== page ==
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NJ man’s remains identified 69 years after he went missing during Korean War

Courts of the Missing at the National Memorial Cemetery of the Pacific in Honolulu (DoD/Released)

U.S. Army Master Sgt. Harold Drews, an Elgin man reported missing in action during the Korean War, has been identified as being among the 55 boxes of remains turned over to the United States by North Korea in 2018.

A funeral is planned by Drews’ family plans for Feb. 19 in St. Charles, 69 years after Drews disappeared, the U.S. Department of Defense’s POW/MIA Accounting Agency said.

Drews’ remains were identified on Nov. 5, agency spokesman Sgt. First Class Sean Everette said.

“Once our scientists had a chance to look at them, it was determined more than 200 people were within those 55 boxes,” Everette said.

Once someone has been identified, the military must track down family members, a process that can take anywhere from days to months, he said.

Drews’ family has declined to speak with the media and is requesting privacy, Everette said.

Drews enlisted in the Army in July 1948, according to an archived news clipping. He was stationed in Japan for 18 months before going to Korea.

He was 21 when he was assigned to King Company, 3rd Battalion, 31st Infantry Regiment, 7th Infantry Division in December 1950, the agency said. For several days, his unit was engaged in intense fighting with the Chinese People’s Volunteer Forces near the Chosin Reservoir in North Korea.

He went missing on Dec. 12, 1950, during the United Nations withdrawal from the reservoir to the port city of Hungnam.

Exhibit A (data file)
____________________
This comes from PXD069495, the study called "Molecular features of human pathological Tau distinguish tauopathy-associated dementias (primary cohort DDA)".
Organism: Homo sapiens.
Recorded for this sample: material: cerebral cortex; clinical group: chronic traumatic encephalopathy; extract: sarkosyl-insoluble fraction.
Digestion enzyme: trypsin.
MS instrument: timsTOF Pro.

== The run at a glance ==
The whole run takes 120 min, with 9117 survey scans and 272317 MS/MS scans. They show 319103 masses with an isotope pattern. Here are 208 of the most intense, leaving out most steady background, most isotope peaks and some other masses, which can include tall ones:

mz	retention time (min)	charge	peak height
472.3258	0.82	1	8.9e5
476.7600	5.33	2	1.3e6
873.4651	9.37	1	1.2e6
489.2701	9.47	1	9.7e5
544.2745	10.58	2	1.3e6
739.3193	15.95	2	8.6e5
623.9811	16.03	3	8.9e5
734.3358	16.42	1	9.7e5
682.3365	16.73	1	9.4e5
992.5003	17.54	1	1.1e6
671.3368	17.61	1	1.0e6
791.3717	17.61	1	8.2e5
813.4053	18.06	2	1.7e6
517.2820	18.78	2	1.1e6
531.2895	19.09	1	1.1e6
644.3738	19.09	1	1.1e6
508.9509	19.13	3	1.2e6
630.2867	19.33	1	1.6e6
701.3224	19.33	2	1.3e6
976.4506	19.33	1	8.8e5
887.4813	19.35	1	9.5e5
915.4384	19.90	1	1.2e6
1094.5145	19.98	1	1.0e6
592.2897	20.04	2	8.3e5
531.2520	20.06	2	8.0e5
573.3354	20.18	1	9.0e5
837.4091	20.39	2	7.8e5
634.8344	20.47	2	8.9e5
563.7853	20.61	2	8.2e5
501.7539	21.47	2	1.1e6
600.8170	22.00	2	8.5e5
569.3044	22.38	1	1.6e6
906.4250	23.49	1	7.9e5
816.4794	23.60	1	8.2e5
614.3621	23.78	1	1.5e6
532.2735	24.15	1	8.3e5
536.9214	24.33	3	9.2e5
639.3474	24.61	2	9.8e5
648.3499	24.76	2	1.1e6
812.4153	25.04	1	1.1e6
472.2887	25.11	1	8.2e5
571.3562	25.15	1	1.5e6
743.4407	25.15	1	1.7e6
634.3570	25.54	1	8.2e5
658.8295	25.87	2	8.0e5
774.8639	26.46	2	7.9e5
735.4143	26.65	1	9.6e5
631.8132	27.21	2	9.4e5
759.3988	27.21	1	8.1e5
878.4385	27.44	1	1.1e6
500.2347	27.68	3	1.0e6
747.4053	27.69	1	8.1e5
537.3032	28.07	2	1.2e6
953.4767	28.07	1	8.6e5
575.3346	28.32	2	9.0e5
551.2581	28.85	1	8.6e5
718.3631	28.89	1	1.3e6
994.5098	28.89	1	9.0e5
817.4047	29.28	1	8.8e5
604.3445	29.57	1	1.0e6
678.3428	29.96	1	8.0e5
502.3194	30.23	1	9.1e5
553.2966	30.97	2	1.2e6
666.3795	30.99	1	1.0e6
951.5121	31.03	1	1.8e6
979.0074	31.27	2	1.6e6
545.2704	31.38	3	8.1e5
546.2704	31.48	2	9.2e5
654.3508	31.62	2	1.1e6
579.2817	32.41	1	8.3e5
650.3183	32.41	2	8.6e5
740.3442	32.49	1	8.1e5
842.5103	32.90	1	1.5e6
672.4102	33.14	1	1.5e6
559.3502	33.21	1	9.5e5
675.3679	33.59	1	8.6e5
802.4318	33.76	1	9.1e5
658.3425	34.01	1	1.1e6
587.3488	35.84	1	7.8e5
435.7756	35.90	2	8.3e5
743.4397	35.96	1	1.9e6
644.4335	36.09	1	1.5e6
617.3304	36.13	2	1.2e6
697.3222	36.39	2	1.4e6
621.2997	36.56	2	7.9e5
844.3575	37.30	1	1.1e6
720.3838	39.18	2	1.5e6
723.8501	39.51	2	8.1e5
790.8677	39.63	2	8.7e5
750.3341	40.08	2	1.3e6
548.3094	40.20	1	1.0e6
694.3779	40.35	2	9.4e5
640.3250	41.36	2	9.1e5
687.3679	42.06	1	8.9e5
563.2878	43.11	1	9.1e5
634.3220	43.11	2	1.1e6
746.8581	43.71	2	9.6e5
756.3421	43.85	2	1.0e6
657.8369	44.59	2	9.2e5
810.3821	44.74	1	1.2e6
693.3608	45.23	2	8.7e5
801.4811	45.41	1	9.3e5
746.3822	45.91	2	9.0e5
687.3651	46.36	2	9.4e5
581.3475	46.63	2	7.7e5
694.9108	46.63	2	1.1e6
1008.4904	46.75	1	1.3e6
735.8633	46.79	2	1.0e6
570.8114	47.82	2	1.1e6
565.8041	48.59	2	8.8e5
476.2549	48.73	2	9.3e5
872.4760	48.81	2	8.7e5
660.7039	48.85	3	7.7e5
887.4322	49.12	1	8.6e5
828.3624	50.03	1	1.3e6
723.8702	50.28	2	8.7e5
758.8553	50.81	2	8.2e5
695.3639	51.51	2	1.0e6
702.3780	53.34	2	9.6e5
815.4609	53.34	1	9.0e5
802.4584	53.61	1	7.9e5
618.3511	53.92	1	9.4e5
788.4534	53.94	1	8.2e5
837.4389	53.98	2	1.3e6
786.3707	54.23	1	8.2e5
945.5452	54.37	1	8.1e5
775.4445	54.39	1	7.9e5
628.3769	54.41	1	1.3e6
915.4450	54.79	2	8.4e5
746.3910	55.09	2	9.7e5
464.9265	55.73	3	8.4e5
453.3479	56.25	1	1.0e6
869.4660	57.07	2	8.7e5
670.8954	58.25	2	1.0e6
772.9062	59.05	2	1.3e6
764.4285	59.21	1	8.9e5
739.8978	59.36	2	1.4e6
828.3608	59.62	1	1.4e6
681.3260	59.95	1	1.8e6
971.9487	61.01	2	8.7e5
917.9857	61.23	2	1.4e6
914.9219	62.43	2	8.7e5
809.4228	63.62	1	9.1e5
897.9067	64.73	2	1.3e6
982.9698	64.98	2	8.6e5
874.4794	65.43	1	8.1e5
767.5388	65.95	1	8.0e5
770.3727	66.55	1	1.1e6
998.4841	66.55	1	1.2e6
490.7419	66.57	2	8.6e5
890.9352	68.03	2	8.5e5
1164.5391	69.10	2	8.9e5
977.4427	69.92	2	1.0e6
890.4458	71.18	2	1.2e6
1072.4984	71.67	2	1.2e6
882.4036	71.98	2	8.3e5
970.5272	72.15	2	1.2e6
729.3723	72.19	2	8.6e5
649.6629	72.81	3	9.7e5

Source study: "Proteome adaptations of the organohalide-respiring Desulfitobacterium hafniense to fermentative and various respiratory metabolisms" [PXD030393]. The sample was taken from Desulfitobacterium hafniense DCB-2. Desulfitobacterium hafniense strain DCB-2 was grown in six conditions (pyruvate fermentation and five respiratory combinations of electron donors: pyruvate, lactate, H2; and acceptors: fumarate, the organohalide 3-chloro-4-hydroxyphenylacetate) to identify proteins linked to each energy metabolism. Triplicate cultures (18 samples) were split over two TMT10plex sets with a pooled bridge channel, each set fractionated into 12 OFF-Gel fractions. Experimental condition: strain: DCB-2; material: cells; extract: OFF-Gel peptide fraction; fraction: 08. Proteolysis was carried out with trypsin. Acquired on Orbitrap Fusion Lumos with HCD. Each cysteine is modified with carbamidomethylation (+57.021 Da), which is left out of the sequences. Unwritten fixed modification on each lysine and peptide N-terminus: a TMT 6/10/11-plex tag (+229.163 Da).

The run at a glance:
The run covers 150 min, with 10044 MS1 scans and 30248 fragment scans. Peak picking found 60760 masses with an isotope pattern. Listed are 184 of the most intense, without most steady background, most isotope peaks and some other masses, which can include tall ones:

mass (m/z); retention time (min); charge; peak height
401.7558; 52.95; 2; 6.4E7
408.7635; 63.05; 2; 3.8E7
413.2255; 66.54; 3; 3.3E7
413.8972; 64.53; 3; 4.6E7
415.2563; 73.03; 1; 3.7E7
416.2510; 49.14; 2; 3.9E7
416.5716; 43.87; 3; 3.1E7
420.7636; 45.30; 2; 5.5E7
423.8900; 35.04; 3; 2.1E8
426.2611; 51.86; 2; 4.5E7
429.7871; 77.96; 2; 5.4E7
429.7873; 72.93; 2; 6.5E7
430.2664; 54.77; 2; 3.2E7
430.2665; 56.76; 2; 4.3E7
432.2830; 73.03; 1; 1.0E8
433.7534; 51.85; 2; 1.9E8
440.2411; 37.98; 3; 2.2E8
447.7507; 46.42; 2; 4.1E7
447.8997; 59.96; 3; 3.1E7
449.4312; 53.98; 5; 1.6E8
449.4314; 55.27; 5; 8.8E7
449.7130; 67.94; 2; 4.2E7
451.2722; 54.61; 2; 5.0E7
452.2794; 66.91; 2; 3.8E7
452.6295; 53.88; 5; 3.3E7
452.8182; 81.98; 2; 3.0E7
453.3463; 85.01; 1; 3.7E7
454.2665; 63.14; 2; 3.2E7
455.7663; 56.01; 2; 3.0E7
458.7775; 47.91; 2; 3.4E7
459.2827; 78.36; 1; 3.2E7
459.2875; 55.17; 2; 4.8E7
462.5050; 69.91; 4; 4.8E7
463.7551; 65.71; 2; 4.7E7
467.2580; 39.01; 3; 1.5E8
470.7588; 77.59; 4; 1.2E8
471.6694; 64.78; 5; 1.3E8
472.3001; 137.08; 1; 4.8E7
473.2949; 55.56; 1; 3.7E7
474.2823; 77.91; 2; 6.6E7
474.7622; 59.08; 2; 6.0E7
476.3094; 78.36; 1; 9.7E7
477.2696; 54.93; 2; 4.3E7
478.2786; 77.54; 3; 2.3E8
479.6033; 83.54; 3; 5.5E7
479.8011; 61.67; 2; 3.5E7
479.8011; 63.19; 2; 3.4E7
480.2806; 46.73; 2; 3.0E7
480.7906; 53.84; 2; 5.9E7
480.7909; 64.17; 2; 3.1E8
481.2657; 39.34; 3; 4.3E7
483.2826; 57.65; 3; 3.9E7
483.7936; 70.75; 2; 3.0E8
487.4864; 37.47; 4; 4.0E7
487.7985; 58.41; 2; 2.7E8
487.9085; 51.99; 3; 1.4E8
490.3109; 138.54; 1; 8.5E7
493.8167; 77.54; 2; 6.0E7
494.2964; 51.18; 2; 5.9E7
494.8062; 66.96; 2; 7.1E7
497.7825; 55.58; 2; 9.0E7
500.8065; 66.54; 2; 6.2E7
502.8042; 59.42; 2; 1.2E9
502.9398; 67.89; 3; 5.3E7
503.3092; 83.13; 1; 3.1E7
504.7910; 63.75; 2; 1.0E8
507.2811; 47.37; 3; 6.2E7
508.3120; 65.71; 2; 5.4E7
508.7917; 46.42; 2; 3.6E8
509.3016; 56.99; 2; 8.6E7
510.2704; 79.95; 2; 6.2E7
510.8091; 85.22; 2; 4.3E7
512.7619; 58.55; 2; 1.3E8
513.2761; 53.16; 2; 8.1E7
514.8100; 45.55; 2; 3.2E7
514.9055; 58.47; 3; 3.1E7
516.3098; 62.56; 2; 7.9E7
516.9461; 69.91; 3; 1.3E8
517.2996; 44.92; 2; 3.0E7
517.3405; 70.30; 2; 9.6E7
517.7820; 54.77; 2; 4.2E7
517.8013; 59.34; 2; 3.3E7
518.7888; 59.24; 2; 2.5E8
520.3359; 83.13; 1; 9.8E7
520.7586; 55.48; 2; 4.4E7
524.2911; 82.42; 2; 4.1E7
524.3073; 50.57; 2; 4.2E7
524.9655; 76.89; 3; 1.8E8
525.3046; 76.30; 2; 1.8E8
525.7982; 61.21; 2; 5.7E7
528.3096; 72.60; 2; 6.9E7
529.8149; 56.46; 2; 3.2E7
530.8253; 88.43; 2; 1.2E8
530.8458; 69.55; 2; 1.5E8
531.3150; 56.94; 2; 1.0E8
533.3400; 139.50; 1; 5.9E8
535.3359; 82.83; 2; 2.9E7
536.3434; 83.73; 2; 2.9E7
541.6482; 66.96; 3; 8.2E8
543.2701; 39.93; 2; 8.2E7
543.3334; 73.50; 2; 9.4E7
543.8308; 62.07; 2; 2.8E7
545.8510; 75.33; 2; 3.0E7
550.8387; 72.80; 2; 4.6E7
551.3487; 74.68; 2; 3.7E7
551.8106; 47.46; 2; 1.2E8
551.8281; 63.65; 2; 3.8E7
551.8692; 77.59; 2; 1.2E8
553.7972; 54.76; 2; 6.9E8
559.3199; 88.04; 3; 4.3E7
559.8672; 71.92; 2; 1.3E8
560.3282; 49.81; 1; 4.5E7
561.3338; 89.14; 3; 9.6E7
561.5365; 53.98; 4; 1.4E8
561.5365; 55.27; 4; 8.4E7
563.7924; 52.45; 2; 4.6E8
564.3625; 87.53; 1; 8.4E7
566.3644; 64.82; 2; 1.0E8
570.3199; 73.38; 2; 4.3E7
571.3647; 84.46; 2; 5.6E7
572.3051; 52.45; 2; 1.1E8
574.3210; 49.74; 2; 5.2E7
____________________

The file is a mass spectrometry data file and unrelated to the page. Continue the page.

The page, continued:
According to the DPAA, he died at some point following his disappearance but the exact details are unknown. Everette said 7,602 American service members went missing during the war.

The release of the 55 boxes of remains was one of the results of President Donald Trump’s meeting with North Korean leader Kim Jong Un in June 2018. They contained the remains of American service members killed during the war.

“We don’t normally get large boxes like this turned over to us,” Everette said.

The boxes arrived at Joint Base Pearl Harbor-Hickam in Hawaii in August 2018 and were sent to the DPAA laboratory for identification.

Scientists used anthropological analysis, circumstantial evidence and DNA analysis to identify Drews, the agency said.

Drews’ name is recorded on the Courts of the Missing at the National Memorial Cemetery of the Pacific in Honolulu, along with the others who are missing from the Korean War. Agency officials said a rosette will be placed next to his name on the memorial to indicate he has found.


© 2020 The Courier-News